Posted in: Market News
Published:
March 5, 2020 11:47 AM UTC

Dow Plunges 650 Points After Scary New Wuhan Report

Wuhan reported a surprise spike in new coronavirus cases on Thursday, dashing some hopes of containment in the outbreak's epicenter.

  • The Dow Jones Industrial Average (DJIA) plunged 650 points on Thursday.
  • Coronavirus cases spiked higher again in Wuhan – the epicenter of the outbreak – dashing some hopes of containment.
  • California declared a state of emergency after reporting its first COVID-19 fatality.

The Dow Jones Industrial Average (DJIA) soared to its second-largest points gain in history yesterday. But the momentum fizzled out overnight and the U.S. stock market opened to brutal losses.

The drop comes as figures out of Wuhan revealed a surprise spike in new coronavirus cases. It snaps a three-day decline at the heart of the COVID-19 outbreak.

New coronavirus cases in Mainland China

  • Tuesday: 125
  • Wednesday: 119
  • Thursday: 139

The figures dashed some hopes of containment in Wuhan. The city’s party chief admitted there was still work to do.

The situation facing epidemic control in Wuhan is still complicated. We will not be able to contain the spread if we do not impose unified strict measures – Wuhan party chief Chen Yixin.

Investor concerns also grew as California reported its first fatality and declared a state of emergency.

Dow tanks after Wednesday’s surge

The intense volatility continues on Wall Street today. The Dow Jones fell around 650 points when the opening bell rang, shattering yesterday’s monster rally.

The Dow Jones Industrial Average (DJIA) reversed much of the previous day’s historic recovery. | Source: Yahoo Finance

As of 9:39 am ET, the Dow had plunged 655.41 points or 2.42% to 26,435.45.

The S&P 500 fell 2.28% to 3,058.77.

The Nasdaq declined by 1.92% to 8,844.85.

Wuhan man dies despite being cleared of coronavirus

The unexpected rise in Chinese numbers on Thursday can partly be attributed to travelers returning from other coronavirus hotspots like Iran and Italy. China has reported 20 imported cases of the virus, and at least one case in Wuhan linked to the Iran outbreak. As Reuters reported:

Authorities have asked overseas Chinese hoping to return home to reconsider their travel plans.

Another worrying report out of Wuhan emerged overnight. A 36-year-old man died in his home, despite being cleared of COVID-19 and discharged from hospital.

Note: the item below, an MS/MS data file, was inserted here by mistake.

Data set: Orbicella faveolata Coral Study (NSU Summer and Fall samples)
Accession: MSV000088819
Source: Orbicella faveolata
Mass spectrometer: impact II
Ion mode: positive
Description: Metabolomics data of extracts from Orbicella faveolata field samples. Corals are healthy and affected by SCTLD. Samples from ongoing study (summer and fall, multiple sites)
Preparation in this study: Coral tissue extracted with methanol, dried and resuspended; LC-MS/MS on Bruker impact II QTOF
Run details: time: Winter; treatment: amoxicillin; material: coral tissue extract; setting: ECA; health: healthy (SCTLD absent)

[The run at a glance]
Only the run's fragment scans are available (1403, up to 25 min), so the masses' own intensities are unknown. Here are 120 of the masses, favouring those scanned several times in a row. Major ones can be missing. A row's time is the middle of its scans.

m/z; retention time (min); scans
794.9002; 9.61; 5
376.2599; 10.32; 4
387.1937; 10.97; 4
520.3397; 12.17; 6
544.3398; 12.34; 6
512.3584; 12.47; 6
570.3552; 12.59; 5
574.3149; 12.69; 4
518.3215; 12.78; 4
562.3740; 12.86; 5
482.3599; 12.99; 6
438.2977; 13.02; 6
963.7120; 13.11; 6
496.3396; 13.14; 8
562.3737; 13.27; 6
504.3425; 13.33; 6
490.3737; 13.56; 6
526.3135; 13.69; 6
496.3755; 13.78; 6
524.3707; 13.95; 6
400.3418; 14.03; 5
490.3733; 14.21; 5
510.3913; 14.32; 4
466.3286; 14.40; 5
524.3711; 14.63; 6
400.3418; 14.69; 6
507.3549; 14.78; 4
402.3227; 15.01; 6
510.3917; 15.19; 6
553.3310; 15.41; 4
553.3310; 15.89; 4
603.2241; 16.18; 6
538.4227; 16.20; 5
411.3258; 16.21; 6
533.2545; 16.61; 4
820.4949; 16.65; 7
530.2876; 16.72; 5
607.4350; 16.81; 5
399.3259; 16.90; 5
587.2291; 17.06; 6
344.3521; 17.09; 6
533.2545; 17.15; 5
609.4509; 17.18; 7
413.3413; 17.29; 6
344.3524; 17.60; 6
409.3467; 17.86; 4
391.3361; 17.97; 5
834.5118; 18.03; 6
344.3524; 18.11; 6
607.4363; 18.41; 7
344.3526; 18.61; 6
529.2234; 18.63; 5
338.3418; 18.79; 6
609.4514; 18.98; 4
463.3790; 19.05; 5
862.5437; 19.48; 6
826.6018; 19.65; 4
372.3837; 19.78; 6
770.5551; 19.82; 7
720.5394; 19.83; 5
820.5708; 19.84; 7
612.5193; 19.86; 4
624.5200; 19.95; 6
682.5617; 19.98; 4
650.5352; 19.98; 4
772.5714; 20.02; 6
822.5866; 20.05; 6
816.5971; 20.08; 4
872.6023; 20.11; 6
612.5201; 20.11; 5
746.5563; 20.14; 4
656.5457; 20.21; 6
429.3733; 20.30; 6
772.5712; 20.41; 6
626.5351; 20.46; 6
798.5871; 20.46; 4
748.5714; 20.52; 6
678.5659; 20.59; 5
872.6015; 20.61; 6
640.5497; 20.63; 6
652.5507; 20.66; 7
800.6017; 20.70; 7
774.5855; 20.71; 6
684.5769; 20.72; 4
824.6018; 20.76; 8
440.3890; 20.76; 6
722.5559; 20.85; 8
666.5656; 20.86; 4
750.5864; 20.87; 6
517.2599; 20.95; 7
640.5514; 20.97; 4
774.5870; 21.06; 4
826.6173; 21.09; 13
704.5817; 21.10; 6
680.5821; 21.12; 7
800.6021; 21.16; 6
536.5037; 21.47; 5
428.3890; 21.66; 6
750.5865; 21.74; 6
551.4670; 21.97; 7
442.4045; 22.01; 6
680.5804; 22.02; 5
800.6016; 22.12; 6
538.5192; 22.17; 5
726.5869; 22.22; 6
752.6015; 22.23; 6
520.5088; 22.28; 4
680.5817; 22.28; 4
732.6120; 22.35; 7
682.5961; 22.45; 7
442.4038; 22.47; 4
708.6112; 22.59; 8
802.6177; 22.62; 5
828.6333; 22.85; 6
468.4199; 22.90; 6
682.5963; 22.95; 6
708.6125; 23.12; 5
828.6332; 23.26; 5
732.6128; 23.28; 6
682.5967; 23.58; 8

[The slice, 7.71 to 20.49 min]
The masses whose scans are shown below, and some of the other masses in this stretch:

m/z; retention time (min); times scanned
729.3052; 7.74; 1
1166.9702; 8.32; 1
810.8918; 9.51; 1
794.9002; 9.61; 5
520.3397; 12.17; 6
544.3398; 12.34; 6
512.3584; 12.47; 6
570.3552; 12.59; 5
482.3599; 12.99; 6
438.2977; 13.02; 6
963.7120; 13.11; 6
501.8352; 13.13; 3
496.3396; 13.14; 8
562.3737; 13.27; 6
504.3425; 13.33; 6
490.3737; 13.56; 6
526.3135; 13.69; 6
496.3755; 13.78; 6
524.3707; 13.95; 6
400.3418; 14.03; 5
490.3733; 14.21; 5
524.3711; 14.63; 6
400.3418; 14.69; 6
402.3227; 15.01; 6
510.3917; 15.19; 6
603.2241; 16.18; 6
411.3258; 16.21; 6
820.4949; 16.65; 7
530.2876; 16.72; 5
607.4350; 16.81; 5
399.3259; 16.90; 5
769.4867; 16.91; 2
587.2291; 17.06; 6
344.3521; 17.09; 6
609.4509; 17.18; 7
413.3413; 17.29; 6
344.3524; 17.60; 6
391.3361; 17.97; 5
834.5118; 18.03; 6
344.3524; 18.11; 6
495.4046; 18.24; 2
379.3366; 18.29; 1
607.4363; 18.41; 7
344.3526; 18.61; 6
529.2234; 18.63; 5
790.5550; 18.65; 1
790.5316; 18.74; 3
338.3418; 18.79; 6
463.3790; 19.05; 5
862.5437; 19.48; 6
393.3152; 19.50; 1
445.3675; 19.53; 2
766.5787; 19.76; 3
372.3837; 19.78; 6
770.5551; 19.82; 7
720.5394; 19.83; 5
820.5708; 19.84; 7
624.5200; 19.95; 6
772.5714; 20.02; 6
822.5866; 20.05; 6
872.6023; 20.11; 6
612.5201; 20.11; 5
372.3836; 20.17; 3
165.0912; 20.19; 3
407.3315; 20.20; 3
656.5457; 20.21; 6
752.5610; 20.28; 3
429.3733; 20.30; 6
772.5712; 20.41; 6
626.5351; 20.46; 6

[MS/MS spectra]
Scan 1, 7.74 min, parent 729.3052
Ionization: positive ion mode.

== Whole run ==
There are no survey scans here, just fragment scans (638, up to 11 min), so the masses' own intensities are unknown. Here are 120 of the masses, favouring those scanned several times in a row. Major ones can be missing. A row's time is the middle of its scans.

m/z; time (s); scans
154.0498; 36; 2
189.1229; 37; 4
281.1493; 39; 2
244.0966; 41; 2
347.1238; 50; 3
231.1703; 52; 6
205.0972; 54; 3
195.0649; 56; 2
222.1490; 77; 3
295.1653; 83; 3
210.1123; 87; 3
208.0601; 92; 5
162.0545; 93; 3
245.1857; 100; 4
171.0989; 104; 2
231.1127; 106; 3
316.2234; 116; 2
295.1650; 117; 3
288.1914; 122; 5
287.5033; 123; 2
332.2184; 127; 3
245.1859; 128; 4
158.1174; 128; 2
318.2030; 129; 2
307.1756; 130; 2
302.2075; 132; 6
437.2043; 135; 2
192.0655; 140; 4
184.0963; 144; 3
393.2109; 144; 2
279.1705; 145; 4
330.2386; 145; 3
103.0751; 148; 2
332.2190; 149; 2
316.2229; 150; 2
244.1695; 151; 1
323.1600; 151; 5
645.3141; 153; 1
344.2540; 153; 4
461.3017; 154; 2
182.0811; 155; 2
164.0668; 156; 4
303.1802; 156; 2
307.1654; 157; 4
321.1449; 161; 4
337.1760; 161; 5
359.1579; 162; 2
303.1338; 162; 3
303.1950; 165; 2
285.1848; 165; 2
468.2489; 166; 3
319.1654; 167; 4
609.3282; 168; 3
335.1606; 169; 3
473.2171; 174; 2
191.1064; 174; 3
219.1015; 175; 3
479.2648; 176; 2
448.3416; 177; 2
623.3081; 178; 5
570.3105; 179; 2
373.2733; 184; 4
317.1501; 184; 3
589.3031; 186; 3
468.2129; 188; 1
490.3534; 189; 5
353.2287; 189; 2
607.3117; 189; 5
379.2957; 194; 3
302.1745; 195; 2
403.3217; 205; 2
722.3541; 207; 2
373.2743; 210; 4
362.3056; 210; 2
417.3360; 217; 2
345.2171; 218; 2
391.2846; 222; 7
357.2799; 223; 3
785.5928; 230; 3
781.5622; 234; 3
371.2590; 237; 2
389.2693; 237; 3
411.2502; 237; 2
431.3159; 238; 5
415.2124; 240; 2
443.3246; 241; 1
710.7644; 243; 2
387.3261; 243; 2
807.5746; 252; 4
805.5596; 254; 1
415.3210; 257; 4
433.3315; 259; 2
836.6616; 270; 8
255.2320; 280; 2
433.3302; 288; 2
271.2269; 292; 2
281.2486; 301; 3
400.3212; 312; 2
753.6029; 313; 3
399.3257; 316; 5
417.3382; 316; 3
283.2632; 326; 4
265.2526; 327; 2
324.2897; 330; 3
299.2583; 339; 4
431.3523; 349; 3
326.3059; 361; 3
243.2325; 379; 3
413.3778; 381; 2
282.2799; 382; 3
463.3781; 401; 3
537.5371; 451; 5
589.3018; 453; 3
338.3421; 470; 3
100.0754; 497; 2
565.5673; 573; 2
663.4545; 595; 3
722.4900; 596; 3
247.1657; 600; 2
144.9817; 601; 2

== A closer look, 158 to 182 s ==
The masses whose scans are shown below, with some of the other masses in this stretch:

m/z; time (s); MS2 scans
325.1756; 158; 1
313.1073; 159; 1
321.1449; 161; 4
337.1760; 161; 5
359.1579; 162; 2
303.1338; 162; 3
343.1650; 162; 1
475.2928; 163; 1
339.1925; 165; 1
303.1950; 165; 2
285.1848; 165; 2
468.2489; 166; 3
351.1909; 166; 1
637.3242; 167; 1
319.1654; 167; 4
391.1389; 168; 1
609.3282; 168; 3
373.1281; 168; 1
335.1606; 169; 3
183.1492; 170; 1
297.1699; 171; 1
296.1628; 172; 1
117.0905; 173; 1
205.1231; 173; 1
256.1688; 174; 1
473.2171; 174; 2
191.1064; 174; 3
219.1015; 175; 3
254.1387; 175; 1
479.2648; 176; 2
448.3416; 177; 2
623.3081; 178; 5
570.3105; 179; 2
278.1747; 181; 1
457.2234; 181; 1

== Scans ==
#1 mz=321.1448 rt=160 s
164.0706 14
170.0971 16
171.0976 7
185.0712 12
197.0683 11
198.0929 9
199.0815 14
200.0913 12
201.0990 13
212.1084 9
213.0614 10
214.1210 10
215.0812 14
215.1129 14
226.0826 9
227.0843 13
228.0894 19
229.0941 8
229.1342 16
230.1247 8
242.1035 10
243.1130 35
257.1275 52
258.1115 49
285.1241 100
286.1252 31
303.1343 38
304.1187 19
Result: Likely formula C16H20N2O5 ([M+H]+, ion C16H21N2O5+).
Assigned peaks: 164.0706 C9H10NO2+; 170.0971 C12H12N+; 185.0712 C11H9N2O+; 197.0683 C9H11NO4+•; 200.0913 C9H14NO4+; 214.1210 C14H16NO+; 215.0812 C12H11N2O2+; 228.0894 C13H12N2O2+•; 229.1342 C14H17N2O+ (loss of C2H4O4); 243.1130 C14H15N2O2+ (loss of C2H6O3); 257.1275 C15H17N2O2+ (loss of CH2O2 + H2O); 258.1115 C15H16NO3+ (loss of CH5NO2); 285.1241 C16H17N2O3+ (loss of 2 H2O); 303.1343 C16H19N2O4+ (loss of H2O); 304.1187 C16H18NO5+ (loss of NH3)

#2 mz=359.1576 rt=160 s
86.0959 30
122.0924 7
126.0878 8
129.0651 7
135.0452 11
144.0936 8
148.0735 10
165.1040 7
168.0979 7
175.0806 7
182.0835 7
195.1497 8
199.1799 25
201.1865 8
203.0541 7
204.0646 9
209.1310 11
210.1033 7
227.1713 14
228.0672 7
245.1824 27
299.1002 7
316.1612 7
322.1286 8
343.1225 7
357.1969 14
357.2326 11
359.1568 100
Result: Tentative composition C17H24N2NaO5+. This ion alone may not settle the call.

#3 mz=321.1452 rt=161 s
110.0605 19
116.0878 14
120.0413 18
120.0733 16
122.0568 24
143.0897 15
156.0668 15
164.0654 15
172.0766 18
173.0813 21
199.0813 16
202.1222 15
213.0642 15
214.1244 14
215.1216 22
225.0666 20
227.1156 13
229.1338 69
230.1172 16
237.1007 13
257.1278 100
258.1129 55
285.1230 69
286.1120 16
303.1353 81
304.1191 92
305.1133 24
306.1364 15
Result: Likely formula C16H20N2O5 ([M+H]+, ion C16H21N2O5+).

California declares state of emergency

The U.S. death toll has risen to 11 after California reported its first fatality. The state has also confirmed 53 positive cases of the virus. California Governor Gavin Newsom declared a state of emergency last night.

The death has been linked to the Grand Princess cruise ship, which has now been held offshore until everyone on board is tested.

We’re holding that ship, which (has) thousands of passengers as well, off the coast, and we’ll be conducting those tests – Newsom

Dow Jones braces for raft of profit warnings

With little sign of containment, Wall Street is now braced for the full economic impact of the coronavirus. The UK saw its first corporate casualty as FlyBe – Europe’s largest regional airline – went bankrupt on Thursday morning.

Unfortunately, with the situation that has developed with [coronavirus], an already weak company, I’m afraid, just hasn’t been able to survive – British Transport Secretary Grant Shapps

In the U.S., General Electric just warned investors that revenue will take a hit in the coming quarters. And Boeing is struggling to keep pace with the rest of the market.

Coronavirus is driving the stock market

The volatile stock market continues to be driven by the COVID-19 outbreak more than any other factor. Although Joe Biden got most of the credit for yesterday’s 1,200 point bump, analysts say it’s more about coronavirus sentiment.

In this case, we’re more comfortable that COVID-19 is the larger culprit than Bernie (or Joe), and less impactful to intermediate or long‐term dislocations – Jeff deGraaf, Renaissance Macro Research.

For now, coronavirus headlines – and the response from lawmakers – are firmly in charge of the markets.

This article was edited by Samburaj Das.

Last modified: March 5, 2020 2:40 PM UTC

Ben Brown @_ben_brown

Ben is a journalist with a decade of experience covering financial markets. Based in London, UK, his writing has appeared in The Huffington Post and he was Chief Editor at Block Explorer, the world's longest-running source of Blockchain data. Reach him at benjamin-brown.uk or on Twitter at _Ben_Brown. Email ben @ benjamin-brown.uk.

Show comments